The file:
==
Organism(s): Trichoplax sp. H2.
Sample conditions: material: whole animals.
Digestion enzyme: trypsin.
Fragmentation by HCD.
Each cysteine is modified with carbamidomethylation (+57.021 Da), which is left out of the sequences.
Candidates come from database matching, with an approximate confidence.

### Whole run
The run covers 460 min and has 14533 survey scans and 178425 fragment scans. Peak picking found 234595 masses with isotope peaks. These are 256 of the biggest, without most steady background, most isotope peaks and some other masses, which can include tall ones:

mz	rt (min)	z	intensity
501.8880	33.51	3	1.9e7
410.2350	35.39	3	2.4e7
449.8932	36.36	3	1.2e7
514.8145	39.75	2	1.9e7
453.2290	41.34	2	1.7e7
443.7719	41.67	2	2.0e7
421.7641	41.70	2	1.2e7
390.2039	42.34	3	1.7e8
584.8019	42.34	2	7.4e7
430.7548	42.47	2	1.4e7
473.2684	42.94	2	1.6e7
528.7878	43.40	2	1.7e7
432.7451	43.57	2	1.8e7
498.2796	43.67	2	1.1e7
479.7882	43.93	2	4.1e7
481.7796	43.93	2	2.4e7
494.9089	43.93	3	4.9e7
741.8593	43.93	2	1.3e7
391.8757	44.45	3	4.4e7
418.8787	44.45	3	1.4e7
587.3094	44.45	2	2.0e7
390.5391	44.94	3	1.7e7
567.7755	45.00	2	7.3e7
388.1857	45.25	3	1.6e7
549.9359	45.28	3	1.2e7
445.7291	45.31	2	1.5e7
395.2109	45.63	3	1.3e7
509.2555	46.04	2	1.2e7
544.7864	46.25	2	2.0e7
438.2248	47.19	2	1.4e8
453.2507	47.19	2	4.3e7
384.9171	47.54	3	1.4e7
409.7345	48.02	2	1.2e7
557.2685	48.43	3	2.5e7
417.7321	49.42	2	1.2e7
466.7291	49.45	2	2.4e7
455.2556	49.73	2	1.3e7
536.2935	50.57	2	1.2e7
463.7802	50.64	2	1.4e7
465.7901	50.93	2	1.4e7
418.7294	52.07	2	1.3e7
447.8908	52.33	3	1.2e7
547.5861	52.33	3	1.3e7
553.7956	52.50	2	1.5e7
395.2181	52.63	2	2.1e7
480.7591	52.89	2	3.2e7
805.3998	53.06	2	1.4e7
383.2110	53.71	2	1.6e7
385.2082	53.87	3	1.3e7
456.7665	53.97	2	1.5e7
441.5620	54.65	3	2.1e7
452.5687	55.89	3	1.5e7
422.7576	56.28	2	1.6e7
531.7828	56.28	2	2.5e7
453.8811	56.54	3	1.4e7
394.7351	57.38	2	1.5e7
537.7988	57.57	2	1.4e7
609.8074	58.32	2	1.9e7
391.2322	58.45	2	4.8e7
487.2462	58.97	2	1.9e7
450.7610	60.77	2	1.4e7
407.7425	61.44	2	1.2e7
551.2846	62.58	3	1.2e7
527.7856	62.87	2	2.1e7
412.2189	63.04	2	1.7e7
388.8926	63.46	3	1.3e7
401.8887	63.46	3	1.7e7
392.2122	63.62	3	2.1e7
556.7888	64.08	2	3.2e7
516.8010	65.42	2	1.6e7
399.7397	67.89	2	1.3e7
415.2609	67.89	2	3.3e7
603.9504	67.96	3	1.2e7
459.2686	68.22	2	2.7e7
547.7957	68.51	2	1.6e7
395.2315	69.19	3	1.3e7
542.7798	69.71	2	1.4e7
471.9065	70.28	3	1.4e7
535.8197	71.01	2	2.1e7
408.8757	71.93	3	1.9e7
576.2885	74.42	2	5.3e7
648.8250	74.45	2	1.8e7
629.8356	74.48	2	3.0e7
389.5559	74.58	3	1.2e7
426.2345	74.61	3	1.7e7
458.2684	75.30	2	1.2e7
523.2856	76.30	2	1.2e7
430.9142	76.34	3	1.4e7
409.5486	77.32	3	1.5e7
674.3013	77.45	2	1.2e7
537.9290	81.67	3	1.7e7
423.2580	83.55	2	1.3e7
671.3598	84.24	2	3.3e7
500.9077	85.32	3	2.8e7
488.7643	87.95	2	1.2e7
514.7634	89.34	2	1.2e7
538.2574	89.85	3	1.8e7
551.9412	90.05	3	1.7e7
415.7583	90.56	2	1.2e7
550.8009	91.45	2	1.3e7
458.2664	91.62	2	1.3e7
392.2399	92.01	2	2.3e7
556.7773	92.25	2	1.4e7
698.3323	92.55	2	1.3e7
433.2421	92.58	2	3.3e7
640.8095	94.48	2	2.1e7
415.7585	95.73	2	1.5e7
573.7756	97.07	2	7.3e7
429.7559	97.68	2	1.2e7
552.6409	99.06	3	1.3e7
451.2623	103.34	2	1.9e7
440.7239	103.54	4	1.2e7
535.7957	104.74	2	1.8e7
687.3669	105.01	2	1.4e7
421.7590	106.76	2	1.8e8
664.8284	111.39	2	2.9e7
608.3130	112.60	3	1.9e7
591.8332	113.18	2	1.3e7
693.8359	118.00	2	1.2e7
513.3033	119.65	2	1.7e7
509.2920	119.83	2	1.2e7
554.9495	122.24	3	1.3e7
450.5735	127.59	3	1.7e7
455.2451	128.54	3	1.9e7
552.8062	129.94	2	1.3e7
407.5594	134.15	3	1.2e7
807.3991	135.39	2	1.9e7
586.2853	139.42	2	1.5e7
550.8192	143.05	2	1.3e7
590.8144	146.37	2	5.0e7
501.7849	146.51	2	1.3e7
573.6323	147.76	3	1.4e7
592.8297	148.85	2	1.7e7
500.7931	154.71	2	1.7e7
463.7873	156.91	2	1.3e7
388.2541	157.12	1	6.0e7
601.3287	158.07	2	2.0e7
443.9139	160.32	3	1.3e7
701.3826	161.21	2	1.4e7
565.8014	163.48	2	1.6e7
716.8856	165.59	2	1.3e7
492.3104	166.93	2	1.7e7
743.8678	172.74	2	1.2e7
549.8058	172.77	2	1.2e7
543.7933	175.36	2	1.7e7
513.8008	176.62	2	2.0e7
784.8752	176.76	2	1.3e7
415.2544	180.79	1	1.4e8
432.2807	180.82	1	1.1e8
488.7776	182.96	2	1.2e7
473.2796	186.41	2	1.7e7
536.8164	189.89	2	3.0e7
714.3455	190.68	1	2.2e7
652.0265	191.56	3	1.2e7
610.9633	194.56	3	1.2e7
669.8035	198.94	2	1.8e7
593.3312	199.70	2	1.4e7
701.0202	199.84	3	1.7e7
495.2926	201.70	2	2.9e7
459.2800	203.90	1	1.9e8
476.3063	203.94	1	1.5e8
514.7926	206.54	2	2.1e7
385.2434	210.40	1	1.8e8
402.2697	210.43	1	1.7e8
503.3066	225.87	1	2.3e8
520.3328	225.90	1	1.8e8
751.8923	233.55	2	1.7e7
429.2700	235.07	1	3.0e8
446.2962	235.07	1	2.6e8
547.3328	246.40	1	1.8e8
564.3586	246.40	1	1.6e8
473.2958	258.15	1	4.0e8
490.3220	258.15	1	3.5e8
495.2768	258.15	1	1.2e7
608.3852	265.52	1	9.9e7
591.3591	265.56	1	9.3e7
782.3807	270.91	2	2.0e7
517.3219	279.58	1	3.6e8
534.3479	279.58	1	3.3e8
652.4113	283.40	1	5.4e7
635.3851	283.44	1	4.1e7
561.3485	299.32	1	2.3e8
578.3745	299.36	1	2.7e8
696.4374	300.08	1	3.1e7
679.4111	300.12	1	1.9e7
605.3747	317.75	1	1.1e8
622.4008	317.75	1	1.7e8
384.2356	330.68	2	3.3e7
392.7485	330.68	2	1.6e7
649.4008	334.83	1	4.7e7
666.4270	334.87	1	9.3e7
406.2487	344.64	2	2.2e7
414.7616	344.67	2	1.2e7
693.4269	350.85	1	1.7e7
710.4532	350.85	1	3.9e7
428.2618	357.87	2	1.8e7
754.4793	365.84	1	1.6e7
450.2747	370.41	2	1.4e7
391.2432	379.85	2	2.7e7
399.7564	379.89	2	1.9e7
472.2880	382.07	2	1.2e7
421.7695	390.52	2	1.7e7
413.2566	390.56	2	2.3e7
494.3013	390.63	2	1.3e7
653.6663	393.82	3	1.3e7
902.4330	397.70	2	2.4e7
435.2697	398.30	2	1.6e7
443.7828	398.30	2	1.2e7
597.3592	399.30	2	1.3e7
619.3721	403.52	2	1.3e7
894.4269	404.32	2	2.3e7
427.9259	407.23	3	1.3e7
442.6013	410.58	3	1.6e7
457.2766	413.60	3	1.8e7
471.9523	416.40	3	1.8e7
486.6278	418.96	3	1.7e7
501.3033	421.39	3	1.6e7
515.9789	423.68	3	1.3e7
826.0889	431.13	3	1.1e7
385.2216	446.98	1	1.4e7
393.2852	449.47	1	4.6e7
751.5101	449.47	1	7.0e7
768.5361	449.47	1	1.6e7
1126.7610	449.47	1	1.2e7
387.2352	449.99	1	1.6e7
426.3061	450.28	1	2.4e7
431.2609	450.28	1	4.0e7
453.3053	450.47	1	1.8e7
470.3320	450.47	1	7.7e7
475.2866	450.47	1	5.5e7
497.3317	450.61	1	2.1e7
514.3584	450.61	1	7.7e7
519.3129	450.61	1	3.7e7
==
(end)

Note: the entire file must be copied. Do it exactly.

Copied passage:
Organism(s): Trichoplax sp. H2.
Sample conditions: material: whole animals.
Digestion enzyme: trypsin.
Fragmentation by HCD.
Each cysteine is modified with carbamidomethylation (+57.021 Da), which is left out of the sequences.
Candidates come from database matching, with an approximate confidence.

### Whole run
The run covers 460 min and has 14533 survey scans and 178425 fragment scans. Peak picking found 234595 masses with isotope peaks. These are 256 of the biggest, without most steady background, most isotope peaks and some other masses, which can include tall ones:

mz	rt (min)	z	intensity
501.8880	33.51	3	1.9e7
410.2350	35.39	3	2.4e7
449.8932	36.36	3	1.2e7
514.8145	39.75	2	1.9e7
453.2290	41.34	2	1.7e7
443.7719	41.67	2	2.0e7
421.7641	41.70	2	1.2e7
390.2039	42.34	3	1.7e8
584.8019	42.34	2	7.4e7
430.7548	42.47	2	1.4e7
473.2684	42.94	2	1.6e7
528.7878	43.40	2	1.7e7
432.7451	43.57	2	1.8e7
498.2796	43.67	2	1.1e7
479.7882	43.93	2	4.1e7
481.7796	43.93	2	2.4e7
494.9089	43.93	3	4.9e7
741.8593	43.93	2	1.3e7
391.8757	44.45	3	4.4e7
418.8787	44.45	3	1.4e7
587.3094	44.45	2	2.0e7
390.5391	44.94	3	1.7e7
567.7755	45.00	2	7.3e7
388.1857	45.25	3	1.6e7
549.9359	45.28	3	1.2e7
445.7291	45.31	2	1.5e7
395.2109	45.63	3	1.3e7
509.2555	46.04	2	1.2e7
544.7864	46.25	2	2.0e7
438.2248	47.19	2	1.4e8
453.2507	47.19	2	4.3e7
384.9171	47.54	3	1.4e7
409.7345	48.02	2	1.2e7
557.2685	48.43	3	2.5e7
417.7321	49.42	2	1.2e7
466.7291	49.45	2	2.4e7
455.2556	49.73	2	1.3e7
536.2935	50.57	2	1.2e7
463.7802	50.64	2	1.4e7
465.7901	50.93	2	1.4e7
418.7294	52.07	2	1.3e7
447.8908	52.33	3	1.2e7
547.5861	52.33	3	1.3e7
553.7956	52.50	2	1.5e7
395.2181	52.63	2	2.1e7
480.7591	52.89	2	3.2e7
805.3998	53.06	2	1.4e7
383.2110	53.71	2	1.6e7
385.2082	53.87	3	1.3e7
456.7665	53.97	2	1.5e7
441.5620	54.65	3	2.1e7
452.5687	55.89	3	1.5e7
422.7576	56.28	2	1.6e7
531.7828	56.28	2	2.5e7
453.8811	56.54	3	1.4e7
394.7351	57.38	2	1.5e7
537.7988	57.57	2	1.4e7
609.8074	58.32	2	1.9e7
391.2322	58.45	2	4.8e7
487.2462	58.97	2	1.9e7
450.7610	60.77	2	1.4e7
407.7425	61.44	2	1.2e7
551.2846	62.58	3	1.2e7
527.7856	62.87	2	2.1e7
412.2189	63.04	2	1.7e7
388.8926	63.46	3	1.3e7
401.8887	63.46	3	1.7e7
392.2122	63.62	3	2.1e7
556.7888	64.08	2	3.2e7
516.8010	65.42	2	1.6e7
399.7397	67.89	2	1.3e7
415.2609	67.89	2	3.3e7
603.9504	67.96	3	1.2e7
459.2686	68.22	2	2.7e7
547.7957	68.51	2	1.6e7
395.2315	69.19	3	1.3e7
542.7798	69.71	2	1.4e7
471.9065	70.28	3	1.4e7
535.8197	71.01	2	2.1e7
408.8757	71.93	3	1.9e7
576.2885	74.42	2	5.3e7
648.8250	74.45	2	1.8e7
629.8356	74.48	2	3.0e7
389.5559	74.58	3	1.2e7
426.2345	74.61	3	1.7e7
458.2684	75.30	2	1.2e7
523.2856	76.30	2	1.2e7
430.9142	76.34	3	1.4e7
409.5486	77.32	3	1.5e7
674.3013	77.45	2	1.2e7
537.9290	81.67	3	1.7e7
423.2580	83.55	2	1.3e7
671.3598	84.24	2	3.3e7
500.9077	85.32	3	2.8e7
488.7643	87.95	2	1.2e7
514.7634	89.34	2	1.2e7
538.2574	89.85	3	1.8e7
551.9412	90.05	3	1.7e7
415.7583	90.56	2	1.2e7
550.8009	91.45	2	1.3e7
458.2664	91.62	2	1.3e7
392.2399	92.01	2	2.3e7
556.7773	92.25	2	1.4e7
698.3323	92.55	2	1.3e7
433.2421	92.58	2	3.3e7
640.8095	94.48	2	2.1e7
415.7585	95.73	2	1.5e7
573.7756	97.07	2	7.3e7
429.7559	97.68	2	1.2e7
552.6409	99.06	3	1.3e7
451.2623	103.34	2	1.9e7
440.7239	103.54	4	1.2e7
535.7957	104.74	2	1.8e7
687.3669	105.01	2	1.4e7
421.7590	106.76	2	1.8e8
664.8284	111.39	2	2.9e7
608.3130	112.60	3	1.9e7
591.8332	113.18	2	1.3e7
693.8359	118.00	2	1.2e7
513.3033	119.65	2	1.7e7
509.2920	119.83	2	1.2e7
554.9495	122.24	3	1.3e7
450.5735	127.59	3	1.7e7
455.2451	128.54	3	1.9e7
552.8062	129.94	2	1.3e7
407.5594	134.15	3	1.2e7
807.3991	135.39	2	1.9e7
586.2853	139.42	2	1.5e7
550.8192	143.05	2	1.3e7
590.8144	146.37	2	5.0e7
501.7849	146.51	2	1.3e7
573.6323	147.76	3	1.4e7
592.8297	148.85	2	1.7e7
500.7931	154.71	2	1.7e7
463.7873	156.91	2	1.3e7
388.2541	157.12	1	6.0e7
601.3287	158.07	2	2.0e7
443.9139	160.32	3	1.3e7
701.3826	161.21	2	1.4e7
565.8014	163.48	2	1.6e7
716.8856	165.59	2	1.3e7
492.3104	166.93	2	1.7e7
743.8678	172.74	2	1.2e7
549.8058	172.77	2	1.2e7
543.7933	175.36	2	1.7e7
513.8008	176.62	2	2.0e7
784.8752	176.76	2	1.3e7
415.2544	180.79	1	1.4e8
432.2807	180.82	1	1.1e8
488.7776	182.96	2	1.2e7
473.2796	186.41	2	1.7e7
536.8164	189.89	2	3.0e7
714.3455	190.68	1	2.2e7
652.0265	191.56	3	1.2e7
610.9633	194.56	3	1.2e7
669.8035	198.94	2	1.8e7
593.3312	199.70	2	1.4e7
701.0202	199.84	3	1.7e7
495.2926	201.70	2	2.9e7
459.2800	203.90	1	1.9e8
476.3063	203.94	1	1.5e8
514.7926	206.54	2	2.1e7
385.2434	210.40	1	1.8e8
402.2697	210.43	1	1.7e8
503.3066	225.87	1	2.3e8
520.3328	225.90	1	1.8e8
751.8923	233.55	2	1.7e7
429.2700	235.07	1	3.0e8
446.2962	235.07	1	2.6e8
547.3328	246.40	1	1.8e8
564.3586	246.40	1	1.6e8
473.2958	258.15	1	4.0e8
490.3220	258.15	1	3.5e8
495.2768	258.15	1	1.2e7
608.3852	265.52	1	9.9e7
591.3591	265.56	1	9.3e7
782.3807	270.91	2	2.0e7
517.3219	279.58	1	3.6e8
534.3479	279.58	1	3.3e8
652.4113	283.40	1	5.4e7
635.3851	283.44	1	4.1e7
561.3485	299.32	1	2.3e8
578.3745	299.36	1	2.7e8
696.4374	300.08	1	3.1e7
679.4111	300.12	1	1.9e7
605.3747	317.75	1	1.1e8
622.4008	317.75	1	1.7e8
384.2356	330.68	2	3.3e7
392.7485	330.68	2	1.6e7
649.4008	334.83	1	4.7e7
666.4270	334.87	1	9.3e7
406.2487	344.64	2	2.2e7
414.7616	344.67	2	1.2e7
693.4269	350.85	1	1.7e7
710.4532	350.85	1	3.9e7
428.2618	357.87	2	1.8e7
754.4793	365.84	1	1.6e7
450.2747	370.41	2	1.4e7
391.2432	379.85	2	2.7e7
399.7564	379.89	2	1.9e7
472.2880	382.07	2	1.2e7
421.7695	390.52	2	1.7e7
413.2566	390.56	2	2.3e7
494.3013	390.63	2	1.3e7
653.6663	393.82	3	1.3e7
902.4330	397.70	2	2.4e7
435.2697	398.30	2	1.6e7
443.7828	398.30	2	1.2e7
597.3592	399.30	2	1.3e7
619.3721	403.52	2	1.3e7
894.4269	404.32	2	2.3e7
427.9259	407.23	3	1.3e7
442.6013	410.58	3	1.6e7
457.2766	413.60	3	1.8e7
471.9523	416.40	3	1.8e7
486.6278	418.96	3	1.7e7
501.3033	421.39	3	1.6e7
515.9789	423.68	3	1.3e7
826.0889	431.13	3	1.1e7
385.2216	446.98	1	1.4e7
393.2852	449.47	1	4.6e7
751.5101	449.47	1	7.0e7
768.5361	449.47	1	1.6e7
1126.7610	449.47	1	1.2e7
387.2352	449.99	1	1.6e7
426.3061	450.28	1	2.4e7
431.2609	450.28	1	4.0e7
453.3053	450.47	1	1.8e7
470.3320	450.47	1	7.7e7
475.2866	450.47	1	5.5e7
497.3317	450.61	1	2.1e7
514.3584	450.61	1	7.7e7
519.3129	450.61	1	3.7e7